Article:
Random Acts of Kindness: A nurse getting into her car saved woman from choking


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Sitting in my car in the parking lot of the Wexford Post Office, I became choked while hurriedly eating a fast food hamburger before going inside to mail my Christmas package.

Panicking, I jumped out of my car and ran toward a young woman getting into her car. When she understood from my signaling that I was choking and couldn't breathe, she said, "Don't worry. You will be fine. I am a nurse."

In the middle of the parking lot, she performed the Heimlich maneuver until the food became dislodged.

Her skill, cool head and kindness saved my life; yet, being overwhelmed by the surreal situation, I neglected to thank her appropriately. I wish she could know that I consider her to be a hero and am truly and eternally grateful to her.

LISA BUTCHER

Sewickley

 

Group of men applauded for planning a good deed

On Jan. 18, my teenage grandson, preparing to return to his first year of college after a long winter break, accompanied me to the East Hills Giant Eagle for a few items. It's difficult for me to walk anymore, so his help was needed.

As we stood in line, awaiting our checkout turn, a male voice over my shoulder asked, "Have you ever heard 'pay it forward'?" It took a few seconds for me to internalize his question, and then I replied, "Yes, I have." He then told me that I was the recipient on this day of that kindness.

I then noticed about 15 African-African males, handsomely dressed in black, standing in the front of the store and smiling toward me. The young man paid for my order, and we exchanged a few words as I thanked him for putting a smile on this senior's face.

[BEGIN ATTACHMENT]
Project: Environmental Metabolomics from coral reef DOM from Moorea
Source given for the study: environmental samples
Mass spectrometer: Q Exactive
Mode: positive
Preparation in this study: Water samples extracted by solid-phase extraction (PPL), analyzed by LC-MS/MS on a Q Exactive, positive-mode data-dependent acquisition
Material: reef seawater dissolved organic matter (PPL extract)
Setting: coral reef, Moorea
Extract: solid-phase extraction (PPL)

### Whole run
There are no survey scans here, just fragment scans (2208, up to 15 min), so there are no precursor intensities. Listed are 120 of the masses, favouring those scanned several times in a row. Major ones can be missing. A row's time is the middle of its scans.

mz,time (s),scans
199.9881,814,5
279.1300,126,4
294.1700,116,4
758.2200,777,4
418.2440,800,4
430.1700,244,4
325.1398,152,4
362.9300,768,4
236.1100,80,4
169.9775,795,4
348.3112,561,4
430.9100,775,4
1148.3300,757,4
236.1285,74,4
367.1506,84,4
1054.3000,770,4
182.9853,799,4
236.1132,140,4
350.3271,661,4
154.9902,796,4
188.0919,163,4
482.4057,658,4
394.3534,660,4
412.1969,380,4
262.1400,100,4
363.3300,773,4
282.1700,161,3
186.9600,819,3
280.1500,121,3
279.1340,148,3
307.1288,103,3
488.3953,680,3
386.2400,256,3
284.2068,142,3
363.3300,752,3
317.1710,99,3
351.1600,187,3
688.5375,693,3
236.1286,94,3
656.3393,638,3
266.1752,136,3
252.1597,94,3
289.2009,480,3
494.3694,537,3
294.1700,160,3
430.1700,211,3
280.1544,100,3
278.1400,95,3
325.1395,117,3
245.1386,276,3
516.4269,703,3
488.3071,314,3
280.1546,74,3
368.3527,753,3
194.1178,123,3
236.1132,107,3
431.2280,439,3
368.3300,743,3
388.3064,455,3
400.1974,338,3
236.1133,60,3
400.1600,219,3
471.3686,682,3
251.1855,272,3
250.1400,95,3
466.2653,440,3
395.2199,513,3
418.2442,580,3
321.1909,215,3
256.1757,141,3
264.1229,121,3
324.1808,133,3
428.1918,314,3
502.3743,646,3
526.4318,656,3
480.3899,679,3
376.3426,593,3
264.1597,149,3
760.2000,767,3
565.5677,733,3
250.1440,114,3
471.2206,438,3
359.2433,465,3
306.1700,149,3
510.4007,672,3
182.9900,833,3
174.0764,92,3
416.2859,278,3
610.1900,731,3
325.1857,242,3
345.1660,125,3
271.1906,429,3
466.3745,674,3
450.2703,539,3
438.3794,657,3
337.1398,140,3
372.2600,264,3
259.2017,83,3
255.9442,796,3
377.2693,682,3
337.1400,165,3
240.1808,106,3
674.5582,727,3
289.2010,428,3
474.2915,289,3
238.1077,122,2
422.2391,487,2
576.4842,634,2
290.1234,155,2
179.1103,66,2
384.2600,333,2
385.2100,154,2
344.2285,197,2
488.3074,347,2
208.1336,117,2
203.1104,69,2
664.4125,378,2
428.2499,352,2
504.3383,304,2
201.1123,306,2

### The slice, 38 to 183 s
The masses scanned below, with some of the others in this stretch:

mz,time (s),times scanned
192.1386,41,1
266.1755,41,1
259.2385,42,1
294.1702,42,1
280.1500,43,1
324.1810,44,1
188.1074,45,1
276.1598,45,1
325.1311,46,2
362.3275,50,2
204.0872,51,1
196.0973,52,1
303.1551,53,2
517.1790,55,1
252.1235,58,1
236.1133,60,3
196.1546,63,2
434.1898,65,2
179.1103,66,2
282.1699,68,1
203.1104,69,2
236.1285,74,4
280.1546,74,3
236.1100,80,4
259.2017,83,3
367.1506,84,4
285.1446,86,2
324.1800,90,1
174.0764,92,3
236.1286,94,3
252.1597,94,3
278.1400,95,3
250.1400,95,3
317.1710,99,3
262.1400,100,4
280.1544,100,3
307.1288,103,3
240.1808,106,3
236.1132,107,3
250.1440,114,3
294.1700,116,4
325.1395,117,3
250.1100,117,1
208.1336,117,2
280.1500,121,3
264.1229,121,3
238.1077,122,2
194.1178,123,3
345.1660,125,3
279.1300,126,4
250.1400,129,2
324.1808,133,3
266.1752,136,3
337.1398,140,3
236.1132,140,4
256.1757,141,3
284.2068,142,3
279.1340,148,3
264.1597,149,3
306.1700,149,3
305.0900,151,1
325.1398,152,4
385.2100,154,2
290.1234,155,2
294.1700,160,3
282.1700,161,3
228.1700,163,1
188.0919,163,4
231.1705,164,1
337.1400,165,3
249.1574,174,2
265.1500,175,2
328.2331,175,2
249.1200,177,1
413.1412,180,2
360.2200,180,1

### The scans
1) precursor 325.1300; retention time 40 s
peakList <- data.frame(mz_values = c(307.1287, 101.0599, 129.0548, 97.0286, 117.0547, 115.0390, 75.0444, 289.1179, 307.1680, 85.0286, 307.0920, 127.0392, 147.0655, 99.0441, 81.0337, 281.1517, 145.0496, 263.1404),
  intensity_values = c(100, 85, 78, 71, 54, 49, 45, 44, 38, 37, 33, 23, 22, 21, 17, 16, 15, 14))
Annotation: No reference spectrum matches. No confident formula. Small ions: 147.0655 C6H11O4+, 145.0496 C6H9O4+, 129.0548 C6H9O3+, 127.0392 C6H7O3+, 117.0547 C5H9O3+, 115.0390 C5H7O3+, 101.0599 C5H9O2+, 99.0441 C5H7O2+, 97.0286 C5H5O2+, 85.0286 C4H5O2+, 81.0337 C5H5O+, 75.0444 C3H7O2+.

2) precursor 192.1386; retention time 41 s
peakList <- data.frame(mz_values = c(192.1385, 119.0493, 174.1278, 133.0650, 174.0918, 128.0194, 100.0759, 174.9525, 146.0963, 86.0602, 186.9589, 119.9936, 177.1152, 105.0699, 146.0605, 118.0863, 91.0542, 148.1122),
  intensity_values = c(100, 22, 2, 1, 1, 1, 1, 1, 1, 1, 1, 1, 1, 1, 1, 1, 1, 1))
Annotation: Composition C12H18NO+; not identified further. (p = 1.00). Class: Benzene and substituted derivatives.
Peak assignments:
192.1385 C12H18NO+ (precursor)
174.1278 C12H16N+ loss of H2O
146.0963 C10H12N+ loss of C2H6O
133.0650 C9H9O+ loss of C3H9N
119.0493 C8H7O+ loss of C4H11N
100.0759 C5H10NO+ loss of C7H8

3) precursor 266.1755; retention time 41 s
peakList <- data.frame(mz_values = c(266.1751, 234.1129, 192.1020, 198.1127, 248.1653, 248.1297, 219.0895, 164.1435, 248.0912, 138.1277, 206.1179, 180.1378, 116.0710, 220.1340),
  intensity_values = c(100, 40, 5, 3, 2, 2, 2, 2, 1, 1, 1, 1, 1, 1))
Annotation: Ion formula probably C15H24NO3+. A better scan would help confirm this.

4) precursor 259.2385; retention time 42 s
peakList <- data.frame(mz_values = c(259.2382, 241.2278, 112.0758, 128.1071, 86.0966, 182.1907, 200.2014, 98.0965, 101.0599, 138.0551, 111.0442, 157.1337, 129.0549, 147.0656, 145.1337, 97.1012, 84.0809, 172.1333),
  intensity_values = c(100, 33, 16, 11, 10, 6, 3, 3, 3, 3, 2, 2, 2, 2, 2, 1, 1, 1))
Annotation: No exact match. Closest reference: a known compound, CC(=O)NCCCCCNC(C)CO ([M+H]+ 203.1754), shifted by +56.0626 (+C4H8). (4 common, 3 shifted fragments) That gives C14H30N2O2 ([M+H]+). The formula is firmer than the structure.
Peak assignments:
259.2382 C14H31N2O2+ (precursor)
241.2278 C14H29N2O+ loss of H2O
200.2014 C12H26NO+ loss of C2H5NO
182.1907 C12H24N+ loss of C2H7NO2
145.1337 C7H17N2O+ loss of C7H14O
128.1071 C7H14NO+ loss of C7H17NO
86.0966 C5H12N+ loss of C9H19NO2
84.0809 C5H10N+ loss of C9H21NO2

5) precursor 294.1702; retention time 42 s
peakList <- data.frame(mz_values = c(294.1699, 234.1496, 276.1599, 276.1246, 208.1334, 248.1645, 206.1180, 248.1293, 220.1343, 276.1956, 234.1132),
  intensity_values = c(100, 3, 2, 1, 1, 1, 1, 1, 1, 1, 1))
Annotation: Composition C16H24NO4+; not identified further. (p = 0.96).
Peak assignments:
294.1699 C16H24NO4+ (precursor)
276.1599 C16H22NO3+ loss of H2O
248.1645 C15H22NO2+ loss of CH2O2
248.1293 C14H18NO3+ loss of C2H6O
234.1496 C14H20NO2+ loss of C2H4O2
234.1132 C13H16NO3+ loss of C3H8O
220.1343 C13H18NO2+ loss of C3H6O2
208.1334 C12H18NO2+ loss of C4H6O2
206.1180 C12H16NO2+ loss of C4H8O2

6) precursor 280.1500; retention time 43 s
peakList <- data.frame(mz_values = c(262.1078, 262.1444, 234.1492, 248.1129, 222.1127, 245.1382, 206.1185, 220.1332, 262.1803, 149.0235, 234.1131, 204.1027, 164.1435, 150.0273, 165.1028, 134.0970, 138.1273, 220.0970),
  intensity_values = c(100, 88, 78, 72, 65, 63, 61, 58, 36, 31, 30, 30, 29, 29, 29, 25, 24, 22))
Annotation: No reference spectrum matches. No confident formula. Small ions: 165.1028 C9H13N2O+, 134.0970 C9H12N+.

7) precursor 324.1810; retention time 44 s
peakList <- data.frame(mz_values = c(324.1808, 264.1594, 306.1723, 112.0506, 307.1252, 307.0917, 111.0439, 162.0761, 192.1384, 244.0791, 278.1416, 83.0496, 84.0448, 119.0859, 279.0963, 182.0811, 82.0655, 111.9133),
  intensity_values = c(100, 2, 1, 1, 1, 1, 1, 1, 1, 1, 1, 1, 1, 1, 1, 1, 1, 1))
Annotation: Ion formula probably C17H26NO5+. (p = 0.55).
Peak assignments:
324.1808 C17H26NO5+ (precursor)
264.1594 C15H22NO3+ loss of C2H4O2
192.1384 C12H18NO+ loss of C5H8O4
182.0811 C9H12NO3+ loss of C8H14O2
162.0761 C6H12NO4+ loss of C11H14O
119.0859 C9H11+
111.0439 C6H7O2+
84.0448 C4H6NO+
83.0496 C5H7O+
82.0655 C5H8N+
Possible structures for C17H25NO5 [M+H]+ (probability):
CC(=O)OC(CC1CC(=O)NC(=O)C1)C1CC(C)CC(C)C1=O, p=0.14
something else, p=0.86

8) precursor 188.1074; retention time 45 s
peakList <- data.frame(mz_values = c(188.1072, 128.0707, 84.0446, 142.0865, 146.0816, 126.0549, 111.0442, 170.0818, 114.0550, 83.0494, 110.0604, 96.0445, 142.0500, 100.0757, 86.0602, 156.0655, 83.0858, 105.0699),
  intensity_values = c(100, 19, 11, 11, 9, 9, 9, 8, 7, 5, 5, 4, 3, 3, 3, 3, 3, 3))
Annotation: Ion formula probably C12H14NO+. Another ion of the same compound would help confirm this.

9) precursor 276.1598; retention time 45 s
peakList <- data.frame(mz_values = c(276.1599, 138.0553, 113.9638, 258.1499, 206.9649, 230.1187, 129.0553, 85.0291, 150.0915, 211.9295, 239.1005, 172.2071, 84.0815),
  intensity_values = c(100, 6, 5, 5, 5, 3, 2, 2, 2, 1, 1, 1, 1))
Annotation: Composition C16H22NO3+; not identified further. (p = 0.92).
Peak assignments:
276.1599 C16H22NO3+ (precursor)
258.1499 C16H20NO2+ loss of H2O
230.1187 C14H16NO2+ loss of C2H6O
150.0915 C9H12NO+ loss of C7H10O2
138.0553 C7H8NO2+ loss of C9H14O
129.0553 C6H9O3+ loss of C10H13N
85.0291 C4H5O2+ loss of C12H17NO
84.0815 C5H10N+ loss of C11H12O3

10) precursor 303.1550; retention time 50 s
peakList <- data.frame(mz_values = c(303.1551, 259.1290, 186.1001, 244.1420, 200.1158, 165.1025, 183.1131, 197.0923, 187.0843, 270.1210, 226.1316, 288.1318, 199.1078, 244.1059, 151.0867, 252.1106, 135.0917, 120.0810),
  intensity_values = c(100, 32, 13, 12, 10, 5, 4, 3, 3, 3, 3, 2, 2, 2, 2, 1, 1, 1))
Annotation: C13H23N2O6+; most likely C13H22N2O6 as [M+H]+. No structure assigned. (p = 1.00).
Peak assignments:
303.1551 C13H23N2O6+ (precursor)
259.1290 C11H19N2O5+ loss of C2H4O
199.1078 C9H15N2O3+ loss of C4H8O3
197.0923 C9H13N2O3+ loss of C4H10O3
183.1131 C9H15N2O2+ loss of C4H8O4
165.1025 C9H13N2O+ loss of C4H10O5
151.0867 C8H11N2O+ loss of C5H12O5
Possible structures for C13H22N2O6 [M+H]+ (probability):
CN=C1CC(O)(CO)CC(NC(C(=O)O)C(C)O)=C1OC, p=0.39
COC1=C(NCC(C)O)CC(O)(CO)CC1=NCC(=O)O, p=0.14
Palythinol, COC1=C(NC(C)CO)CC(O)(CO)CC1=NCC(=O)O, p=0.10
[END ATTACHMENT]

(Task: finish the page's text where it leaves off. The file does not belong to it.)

I eagerly look forward to reading Random Acts of Kindness each week, for it lifts my spirits to know that there are so many good/giving people in America, for sometimes you tend to believe that's not the case when there is so much negative media. I assured the young man that his group's act would not go unnoticed, that their unselfishness would reach beyond the boundaries of the East Hills Giant Eagle.

I would gauge these young men to be in their 30s to 40s, probably with families that they had left for a few hours on a busy Saturday afternoon to do something wonderful for their community. People should know that wonderful black men exist in our neighborhoods, even though they may not stand out as noticeably as those who prefer to prey rather than pray.

ELAINE LEE

Homewood

Even in a casino you find great example of honesty

Only in Pittsburgh would a person in a casino (Rivers) on the afternoon of New Year's Eve find a change purse with $60 to $80 in cash in it and turn it in to security.

I was so happy to get it back and to prove my husband wrong.

He had said "You can kiss that money goodbye" when I lost it.

Even though I had no luck playing the penny slots, I came home a winner due to the honesty and integrity of the person who found the purse.

I thank you very much and pray that God will bless you with many rewards through the rest of your life.

NANCY FABEL

Penn Hills

Someone in line offered a dollar, and it was worth so much more

In the Bethel Park post office on New Year's Eve I didn't have enough cash to pay for a small padded envelope I was mailing, and the lady behind me asked me how much more I needed. I told her $1, and she handed it to me.

I didn't want her to do that, but she insisted.

There are angels on Earth -- bless her! I appreciated it so much and hope she reads this note.

SHIRLEY ROSE

Bethel Park

Has someone done you right? Send your Random Act of Kindness to page2@post-gazette.com, or write to Portfolio, Post-Gazette, 34 Blvd. of the Allies, Pittsburgh, PA 15222.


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